- Implementing EIP-2124 on EL Clients
After deploying The Merge upgrade, Ethereum blockchain hot swapped it's consensus mechanism from Proof of Work to Proof of Stake. While the client development team is engaged working on the next planned upgrade - Shanghai, the blockchain may require a minor yet important upgrade on EL clients (former PoW clients).
This blogpost will explain what what probably could be the first Post Merge Execution Layer Upgrade and why it is important.
A little Background
In Ethereum's All Core Devs Meeting #147, client developers discussed the PoW Side of Fork. This was the first post-Merge ACD meeting. On the day of the upgrade, i.e., on 15th September 2022, ~25 blocks were observed to be mined using pre-merge Geth releases. The Merge Geth release was optional for miners, but if used, it would have stopped mining once TTD was hit. However, the number of mined blocks dropped significantly.
It appeared that miners kept mining past the first TTD block until finalization with a hope that there's still a chance a validator would pick theirs over another one, as it's an uncle block. This led to a discussion on the Fork ID of the chain and EIP-2124.
With each network upgrade, clients' nodes update their Fork ID to choose which peer to connect to. If a peer is on a different fork, then disconnection takes place. This is specified in EIP-2124.
Post-merge Fork ID update for EL clients was also discussed on Ethereum's ACD Meeting #142. At that time, Sepolia Testnet Merge and Ropsten Testnet Merge were successfully deployed. The next needed step was forking the testnets to disconnect pre and post-merge nodes.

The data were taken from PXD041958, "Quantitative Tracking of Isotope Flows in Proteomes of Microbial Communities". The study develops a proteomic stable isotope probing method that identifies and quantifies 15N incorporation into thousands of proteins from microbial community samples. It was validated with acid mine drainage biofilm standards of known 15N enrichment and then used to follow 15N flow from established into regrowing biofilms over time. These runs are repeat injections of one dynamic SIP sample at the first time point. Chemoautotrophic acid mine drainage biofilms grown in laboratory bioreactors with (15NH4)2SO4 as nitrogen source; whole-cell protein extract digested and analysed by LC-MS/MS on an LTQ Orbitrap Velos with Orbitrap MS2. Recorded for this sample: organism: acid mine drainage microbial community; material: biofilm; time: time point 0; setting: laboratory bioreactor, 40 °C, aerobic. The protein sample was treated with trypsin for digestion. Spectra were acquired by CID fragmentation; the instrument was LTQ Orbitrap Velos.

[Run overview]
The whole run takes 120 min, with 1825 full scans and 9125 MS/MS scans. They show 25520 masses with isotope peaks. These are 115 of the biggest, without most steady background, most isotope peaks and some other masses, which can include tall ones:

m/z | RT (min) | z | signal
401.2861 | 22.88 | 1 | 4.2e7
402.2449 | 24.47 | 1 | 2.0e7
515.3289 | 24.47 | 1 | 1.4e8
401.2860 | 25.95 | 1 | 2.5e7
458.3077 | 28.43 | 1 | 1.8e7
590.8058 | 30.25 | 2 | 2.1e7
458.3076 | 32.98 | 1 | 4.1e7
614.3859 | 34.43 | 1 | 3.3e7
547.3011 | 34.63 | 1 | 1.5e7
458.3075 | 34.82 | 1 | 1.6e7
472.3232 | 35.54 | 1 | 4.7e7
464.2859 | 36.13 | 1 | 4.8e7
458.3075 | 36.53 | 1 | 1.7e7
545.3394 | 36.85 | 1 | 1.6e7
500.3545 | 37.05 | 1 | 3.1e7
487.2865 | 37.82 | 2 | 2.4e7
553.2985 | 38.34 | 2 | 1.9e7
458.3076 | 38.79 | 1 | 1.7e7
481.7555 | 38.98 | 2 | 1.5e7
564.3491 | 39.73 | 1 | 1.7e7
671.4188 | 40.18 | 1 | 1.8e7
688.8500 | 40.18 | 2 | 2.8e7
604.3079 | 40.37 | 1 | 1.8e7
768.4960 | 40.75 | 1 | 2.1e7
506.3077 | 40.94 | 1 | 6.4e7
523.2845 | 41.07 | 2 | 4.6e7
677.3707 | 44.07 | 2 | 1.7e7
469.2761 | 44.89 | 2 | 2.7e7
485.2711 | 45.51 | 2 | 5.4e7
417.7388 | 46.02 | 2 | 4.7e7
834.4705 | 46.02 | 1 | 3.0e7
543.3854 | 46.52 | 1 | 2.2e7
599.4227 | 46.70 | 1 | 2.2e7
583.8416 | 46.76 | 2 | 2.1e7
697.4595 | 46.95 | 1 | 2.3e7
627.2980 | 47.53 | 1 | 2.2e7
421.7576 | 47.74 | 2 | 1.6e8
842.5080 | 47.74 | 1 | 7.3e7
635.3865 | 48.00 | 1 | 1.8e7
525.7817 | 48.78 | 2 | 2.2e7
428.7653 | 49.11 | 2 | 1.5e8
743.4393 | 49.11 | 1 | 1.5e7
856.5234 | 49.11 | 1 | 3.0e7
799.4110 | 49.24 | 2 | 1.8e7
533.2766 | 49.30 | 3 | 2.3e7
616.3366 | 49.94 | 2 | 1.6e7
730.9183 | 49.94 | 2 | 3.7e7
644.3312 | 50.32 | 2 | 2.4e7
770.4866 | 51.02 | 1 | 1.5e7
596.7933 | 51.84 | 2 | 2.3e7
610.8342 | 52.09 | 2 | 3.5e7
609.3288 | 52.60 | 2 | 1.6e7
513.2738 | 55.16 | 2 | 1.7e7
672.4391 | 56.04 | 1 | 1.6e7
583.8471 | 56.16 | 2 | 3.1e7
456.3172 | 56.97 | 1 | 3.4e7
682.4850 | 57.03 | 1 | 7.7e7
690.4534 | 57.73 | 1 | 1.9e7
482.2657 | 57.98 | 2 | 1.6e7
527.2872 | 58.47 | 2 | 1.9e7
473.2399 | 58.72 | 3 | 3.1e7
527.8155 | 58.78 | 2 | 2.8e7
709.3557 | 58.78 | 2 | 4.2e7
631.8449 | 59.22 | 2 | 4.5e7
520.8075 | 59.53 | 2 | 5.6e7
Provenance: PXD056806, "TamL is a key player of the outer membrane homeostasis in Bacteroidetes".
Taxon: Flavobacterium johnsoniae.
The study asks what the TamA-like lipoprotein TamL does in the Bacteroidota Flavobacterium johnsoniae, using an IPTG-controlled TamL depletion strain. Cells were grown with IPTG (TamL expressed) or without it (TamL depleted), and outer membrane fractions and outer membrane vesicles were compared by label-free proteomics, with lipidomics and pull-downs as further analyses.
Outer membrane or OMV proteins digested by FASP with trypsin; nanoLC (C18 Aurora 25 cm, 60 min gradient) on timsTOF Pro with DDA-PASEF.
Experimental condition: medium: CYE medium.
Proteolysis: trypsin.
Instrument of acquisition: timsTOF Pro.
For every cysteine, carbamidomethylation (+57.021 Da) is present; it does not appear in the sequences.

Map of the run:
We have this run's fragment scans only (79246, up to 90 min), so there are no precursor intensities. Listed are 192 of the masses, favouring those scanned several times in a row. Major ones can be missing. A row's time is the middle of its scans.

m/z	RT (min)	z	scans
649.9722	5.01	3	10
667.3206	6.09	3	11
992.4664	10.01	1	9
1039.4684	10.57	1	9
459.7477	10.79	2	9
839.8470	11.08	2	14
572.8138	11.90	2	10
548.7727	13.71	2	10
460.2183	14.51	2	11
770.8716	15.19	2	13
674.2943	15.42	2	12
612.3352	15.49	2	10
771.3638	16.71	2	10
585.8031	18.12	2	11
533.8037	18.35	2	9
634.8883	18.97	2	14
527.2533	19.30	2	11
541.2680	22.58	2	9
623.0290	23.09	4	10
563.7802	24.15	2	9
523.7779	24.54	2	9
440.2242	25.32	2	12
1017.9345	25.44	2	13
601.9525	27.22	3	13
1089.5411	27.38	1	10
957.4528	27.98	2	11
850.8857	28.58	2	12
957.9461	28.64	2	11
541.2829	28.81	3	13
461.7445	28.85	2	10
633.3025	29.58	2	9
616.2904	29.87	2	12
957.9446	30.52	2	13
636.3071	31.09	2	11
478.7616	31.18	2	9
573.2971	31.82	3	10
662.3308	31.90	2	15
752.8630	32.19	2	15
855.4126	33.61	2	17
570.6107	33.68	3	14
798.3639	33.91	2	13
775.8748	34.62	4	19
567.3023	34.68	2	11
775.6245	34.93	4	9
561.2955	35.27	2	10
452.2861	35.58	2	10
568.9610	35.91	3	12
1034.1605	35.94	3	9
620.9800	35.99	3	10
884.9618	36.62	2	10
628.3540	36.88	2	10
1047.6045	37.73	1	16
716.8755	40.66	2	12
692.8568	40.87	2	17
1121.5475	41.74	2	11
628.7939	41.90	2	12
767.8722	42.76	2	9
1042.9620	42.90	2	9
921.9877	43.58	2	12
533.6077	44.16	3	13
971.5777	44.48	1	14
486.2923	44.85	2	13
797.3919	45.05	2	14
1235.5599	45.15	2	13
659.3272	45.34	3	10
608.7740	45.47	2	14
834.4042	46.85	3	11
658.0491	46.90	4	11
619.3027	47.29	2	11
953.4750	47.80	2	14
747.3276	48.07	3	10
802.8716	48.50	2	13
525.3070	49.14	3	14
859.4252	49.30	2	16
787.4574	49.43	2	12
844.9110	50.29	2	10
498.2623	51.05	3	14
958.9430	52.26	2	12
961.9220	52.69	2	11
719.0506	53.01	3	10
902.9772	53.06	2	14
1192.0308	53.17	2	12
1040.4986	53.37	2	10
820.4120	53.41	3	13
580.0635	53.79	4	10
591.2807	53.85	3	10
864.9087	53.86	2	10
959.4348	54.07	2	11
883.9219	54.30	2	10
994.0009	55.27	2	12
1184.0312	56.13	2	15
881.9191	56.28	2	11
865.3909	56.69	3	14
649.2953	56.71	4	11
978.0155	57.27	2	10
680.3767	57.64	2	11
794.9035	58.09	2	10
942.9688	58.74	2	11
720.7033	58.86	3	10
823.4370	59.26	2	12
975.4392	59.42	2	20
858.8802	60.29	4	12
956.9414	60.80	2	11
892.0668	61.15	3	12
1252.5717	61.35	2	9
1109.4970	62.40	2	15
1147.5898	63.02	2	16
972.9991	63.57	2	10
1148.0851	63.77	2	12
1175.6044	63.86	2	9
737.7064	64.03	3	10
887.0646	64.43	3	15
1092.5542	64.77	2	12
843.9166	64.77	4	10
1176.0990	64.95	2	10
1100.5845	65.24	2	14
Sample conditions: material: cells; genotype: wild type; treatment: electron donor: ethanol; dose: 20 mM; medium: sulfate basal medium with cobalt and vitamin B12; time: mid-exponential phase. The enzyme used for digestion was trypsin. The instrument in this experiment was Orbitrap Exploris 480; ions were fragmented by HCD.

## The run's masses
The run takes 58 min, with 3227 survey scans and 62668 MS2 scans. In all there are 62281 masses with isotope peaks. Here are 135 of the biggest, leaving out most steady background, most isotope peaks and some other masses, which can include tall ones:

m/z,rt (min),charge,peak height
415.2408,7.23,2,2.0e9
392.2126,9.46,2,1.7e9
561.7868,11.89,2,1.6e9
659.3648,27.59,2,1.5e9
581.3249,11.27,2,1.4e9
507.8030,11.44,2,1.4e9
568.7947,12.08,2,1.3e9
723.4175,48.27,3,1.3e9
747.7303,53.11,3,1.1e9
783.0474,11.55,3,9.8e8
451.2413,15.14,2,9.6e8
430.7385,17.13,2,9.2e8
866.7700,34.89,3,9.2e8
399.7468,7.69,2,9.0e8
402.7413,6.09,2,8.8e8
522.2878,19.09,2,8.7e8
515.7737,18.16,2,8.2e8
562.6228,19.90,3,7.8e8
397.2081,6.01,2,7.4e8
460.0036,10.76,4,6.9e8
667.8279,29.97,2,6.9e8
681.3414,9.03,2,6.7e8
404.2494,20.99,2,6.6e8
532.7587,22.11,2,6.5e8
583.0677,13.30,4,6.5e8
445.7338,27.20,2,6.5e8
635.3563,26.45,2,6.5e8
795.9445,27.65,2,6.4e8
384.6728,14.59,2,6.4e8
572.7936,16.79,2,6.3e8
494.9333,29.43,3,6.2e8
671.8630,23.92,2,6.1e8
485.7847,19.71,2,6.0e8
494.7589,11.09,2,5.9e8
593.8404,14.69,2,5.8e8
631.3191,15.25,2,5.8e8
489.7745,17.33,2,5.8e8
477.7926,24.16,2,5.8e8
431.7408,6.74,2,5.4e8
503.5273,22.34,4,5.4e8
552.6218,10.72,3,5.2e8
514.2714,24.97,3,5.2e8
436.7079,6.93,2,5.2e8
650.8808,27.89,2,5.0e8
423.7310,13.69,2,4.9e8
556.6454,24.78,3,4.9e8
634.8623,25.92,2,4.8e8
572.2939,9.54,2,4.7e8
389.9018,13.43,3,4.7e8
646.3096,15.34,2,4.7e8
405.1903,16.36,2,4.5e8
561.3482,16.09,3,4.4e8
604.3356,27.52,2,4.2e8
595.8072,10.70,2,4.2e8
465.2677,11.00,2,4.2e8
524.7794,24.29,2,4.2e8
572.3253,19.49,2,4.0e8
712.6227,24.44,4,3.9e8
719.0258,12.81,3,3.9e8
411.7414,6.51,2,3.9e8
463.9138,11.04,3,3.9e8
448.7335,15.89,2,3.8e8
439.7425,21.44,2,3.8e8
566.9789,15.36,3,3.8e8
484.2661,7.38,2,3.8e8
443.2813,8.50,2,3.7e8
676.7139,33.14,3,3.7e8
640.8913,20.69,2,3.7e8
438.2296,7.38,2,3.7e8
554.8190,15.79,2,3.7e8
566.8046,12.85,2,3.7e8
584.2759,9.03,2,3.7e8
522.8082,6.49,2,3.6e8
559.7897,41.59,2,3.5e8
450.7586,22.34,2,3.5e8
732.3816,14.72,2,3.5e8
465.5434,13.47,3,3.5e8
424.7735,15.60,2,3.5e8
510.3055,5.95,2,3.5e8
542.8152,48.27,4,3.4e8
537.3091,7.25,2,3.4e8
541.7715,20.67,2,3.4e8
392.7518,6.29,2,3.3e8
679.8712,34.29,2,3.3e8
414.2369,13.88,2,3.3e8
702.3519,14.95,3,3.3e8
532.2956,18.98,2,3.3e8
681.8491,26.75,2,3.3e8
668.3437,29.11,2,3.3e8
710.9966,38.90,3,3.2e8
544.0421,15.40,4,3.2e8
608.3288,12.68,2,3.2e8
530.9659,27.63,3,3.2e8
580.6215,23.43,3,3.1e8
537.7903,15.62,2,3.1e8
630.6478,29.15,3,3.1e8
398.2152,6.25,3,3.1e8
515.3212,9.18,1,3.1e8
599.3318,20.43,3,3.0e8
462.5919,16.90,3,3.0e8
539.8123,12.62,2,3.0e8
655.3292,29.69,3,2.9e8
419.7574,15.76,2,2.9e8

What is EIP-2124?
An overview of Proposal
According to the proposal, nodes on the blockchain network try to find each other by establishing a random connection to remote machines that look like Ethereum nodes hoping they find a useful peer. As a result, much time and resources are wasted, especially for smaller networks.
The EIP-2124 introduced a new identity scheme to precisely summarize the chain's current status with genesis and all applied forks by providing a fork identifier.
In the past, this EIP helped new Ethereum node operators to identify the upgraded chain and join the Ethereum Main Network (Proof of Work chain) at any point of time.
To understand the importance of a fork identifier on Ethereum network, let's understand a few other key terms which are frequently used by client developers, specially during the network upgrade.
What is Network ID?
Network ID is basically an integer that identifies the blockchain on networking layer. It is used to establish Peer-to-peer communication between nodes on a particular blockchain network.
Network ID (Ethereum Mainnet) is 1.
The DAO Hack